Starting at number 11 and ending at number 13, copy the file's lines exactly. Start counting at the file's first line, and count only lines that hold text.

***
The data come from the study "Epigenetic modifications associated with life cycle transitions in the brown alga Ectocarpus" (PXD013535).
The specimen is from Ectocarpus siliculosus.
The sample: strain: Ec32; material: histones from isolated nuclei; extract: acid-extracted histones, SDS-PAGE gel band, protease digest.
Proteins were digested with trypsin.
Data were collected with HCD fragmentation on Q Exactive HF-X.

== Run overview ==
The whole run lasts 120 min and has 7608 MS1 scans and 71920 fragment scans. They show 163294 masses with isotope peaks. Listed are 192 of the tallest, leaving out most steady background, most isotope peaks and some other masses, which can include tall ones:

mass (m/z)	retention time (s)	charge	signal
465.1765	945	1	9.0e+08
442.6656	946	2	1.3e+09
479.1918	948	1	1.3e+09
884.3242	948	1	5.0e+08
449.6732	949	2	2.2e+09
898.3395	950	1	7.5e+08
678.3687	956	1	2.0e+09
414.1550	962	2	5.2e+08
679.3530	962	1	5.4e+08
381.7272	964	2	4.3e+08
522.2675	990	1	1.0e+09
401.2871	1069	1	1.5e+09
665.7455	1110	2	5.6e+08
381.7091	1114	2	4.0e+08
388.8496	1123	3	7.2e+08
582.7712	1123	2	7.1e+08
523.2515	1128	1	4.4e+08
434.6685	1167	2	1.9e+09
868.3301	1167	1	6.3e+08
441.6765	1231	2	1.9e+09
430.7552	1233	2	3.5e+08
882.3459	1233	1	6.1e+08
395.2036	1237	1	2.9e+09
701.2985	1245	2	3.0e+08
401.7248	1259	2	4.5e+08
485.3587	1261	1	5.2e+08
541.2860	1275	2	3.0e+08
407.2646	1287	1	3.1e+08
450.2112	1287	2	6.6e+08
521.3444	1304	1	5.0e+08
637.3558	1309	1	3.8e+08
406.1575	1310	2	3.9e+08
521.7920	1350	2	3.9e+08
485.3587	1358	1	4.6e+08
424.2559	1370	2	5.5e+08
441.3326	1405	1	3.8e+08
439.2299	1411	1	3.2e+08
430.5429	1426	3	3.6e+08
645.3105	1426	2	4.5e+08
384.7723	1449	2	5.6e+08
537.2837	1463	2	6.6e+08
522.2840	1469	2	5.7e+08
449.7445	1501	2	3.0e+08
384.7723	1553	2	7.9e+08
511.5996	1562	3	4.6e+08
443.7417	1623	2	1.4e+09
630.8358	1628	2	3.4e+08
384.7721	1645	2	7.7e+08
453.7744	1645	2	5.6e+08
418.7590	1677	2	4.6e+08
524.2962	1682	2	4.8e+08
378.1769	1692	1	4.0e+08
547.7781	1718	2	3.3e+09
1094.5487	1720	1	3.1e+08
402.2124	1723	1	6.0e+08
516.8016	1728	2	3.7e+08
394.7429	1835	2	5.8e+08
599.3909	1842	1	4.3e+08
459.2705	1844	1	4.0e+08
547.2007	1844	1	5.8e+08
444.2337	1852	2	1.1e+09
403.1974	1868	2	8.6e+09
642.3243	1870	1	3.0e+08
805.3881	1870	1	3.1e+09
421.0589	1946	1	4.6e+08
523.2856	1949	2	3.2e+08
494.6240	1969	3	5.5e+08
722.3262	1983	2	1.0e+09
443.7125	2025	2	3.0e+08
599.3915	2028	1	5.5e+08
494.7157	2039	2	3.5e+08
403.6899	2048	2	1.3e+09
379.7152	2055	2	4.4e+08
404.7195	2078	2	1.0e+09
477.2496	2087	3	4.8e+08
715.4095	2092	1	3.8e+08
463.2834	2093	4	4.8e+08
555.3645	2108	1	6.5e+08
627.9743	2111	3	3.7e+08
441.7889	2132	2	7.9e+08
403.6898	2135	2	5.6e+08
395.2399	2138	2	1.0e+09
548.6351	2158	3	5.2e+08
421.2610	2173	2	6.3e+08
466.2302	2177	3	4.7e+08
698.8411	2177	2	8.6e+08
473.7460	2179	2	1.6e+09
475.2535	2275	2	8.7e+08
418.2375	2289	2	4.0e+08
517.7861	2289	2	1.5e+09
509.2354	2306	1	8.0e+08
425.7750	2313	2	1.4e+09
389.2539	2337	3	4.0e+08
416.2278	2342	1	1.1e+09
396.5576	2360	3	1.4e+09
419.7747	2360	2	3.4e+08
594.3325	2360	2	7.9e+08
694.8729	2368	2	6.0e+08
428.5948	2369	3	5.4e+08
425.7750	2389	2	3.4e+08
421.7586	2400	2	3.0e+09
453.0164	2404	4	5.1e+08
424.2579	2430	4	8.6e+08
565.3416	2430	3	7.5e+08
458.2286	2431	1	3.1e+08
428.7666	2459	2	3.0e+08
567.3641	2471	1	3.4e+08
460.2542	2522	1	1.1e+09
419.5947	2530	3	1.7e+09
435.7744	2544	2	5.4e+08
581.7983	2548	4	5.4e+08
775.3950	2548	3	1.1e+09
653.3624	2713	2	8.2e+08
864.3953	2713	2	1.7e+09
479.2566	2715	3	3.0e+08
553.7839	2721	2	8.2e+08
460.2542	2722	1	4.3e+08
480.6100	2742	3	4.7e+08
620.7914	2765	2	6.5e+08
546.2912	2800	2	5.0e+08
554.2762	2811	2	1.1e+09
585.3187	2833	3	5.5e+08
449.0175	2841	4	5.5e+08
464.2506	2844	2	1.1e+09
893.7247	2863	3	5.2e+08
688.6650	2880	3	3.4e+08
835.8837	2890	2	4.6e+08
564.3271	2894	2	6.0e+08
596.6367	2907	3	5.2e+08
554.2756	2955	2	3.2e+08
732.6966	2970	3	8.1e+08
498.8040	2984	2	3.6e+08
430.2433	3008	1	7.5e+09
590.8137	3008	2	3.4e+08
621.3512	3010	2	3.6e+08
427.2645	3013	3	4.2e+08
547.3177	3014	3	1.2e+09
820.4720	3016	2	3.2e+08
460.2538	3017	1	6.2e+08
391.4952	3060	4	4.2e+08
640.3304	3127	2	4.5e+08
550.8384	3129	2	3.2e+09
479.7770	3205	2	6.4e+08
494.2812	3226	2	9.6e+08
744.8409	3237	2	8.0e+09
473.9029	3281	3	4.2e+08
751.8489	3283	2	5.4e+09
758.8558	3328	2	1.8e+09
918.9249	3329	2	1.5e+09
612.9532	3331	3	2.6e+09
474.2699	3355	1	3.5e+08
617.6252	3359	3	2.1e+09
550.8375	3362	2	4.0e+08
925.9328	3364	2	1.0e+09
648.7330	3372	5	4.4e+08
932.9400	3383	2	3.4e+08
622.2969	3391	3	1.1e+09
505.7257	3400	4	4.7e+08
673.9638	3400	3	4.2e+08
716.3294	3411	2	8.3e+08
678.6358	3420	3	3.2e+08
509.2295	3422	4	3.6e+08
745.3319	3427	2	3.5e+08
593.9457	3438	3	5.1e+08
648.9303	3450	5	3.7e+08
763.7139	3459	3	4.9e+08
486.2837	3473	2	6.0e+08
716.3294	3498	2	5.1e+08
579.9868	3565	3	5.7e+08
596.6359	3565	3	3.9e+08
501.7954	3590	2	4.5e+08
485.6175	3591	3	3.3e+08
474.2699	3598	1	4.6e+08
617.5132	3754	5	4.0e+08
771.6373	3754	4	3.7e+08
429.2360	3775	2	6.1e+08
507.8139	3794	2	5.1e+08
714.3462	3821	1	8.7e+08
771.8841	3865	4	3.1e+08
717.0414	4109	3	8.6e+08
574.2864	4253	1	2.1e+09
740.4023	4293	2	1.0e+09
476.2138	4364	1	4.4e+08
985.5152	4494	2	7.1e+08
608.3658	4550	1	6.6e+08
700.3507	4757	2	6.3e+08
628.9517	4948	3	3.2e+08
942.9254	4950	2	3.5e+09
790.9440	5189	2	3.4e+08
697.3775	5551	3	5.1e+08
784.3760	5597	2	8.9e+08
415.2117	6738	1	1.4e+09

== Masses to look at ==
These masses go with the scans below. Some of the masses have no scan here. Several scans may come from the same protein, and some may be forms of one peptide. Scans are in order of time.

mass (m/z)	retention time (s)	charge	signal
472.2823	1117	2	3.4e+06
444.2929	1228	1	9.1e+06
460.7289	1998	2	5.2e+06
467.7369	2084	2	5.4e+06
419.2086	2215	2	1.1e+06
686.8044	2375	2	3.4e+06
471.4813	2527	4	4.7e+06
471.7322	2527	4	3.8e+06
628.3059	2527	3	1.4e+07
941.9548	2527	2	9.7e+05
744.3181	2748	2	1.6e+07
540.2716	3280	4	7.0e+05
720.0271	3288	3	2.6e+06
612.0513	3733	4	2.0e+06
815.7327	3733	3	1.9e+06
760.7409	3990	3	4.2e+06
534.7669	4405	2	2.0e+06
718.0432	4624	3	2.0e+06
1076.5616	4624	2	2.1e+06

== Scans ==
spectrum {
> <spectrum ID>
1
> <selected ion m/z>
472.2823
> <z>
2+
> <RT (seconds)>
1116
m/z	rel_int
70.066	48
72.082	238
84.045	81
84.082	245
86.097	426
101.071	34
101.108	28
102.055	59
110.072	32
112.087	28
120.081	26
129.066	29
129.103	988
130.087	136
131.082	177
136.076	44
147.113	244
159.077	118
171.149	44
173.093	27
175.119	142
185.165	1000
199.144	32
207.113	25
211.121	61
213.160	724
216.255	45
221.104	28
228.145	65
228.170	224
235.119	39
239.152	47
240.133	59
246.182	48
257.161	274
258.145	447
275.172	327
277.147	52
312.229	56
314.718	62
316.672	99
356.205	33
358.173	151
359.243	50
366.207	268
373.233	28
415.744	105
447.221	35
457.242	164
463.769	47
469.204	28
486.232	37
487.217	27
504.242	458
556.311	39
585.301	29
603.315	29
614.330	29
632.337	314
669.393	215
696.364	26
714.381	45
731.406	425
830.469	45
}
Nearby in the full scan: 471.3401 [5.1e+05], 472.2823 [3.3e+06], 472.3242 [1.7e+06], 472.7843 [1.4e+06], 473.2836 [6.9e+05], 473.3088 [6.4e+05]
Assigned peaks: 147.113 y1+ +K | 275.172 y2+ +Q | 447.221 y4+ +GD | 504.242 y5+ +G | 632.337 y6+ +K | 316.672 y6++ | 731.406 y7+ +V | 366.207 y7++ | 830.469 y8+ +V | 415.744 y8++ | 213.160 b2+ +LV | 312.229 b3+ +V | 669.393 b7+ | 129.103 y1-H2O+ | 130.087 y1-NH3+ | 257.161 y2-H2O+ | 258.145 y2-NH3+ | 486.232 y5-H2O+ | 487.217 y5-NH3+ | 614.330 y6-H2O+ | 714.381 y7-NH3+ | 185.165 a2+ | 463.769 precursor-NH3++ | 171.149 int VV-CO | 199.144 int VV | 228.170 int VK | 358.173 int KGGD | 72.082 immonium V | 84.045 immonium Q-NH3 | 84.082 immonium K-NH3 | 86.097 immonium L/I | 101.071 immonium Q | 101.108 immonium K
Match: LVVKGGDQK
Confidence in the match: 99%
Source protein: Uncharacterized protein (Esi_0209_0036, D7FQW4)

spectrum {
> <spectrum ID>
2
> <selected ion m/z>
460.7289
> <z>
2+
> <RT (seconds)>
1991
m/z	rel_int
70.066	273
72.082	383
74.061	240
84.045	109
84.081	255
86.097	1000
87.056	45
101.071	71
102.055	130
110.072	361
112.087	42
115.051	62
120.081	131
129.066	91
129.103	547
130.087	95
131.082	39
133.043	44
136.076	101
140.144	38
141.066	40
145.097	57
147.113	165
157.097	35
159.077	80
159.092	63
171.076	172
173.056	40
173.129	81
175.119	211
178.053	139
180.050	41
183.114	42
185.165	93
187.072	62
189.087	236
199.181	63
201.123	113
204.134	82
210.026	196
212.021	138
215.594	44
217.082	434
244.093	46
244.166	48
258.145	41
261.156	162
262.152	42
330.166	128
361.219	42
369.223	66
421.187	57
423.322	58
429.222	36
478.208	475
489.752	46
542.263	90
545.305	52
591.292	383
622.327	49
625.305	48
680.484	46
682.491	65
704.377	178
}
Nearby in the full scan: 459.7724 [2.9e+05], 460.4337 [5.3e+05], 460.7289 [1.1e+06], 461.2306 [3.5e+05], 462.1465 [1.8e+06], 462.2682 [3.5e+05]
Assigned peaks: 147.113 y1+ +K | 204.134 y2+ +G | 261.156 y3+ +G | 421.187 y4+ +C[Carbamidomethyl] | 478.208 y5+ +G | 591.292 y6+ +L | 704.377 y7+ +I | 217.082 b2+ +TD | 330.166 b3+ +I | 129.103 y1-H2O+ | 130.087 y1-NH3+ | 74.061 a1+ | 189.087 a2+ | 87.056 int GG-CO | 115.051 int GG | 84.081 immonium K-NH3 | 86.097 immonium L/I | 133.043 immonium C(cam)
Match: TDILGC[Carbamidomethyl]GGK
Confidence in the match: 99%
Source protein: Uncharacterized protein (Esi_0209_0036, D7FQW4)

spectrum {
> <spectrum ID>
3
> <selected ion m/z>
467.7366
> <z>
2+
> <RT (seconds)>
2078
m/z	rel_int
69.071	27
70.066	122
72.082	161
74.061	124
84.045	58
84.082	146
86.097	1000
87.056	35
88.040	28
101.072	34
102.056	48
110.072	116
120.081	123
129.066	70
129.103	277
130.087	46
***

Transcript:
479.1918	948	1	1.3e+09
884.3242	948	1	5.0e+08
449.6732	949	2	2.2e+09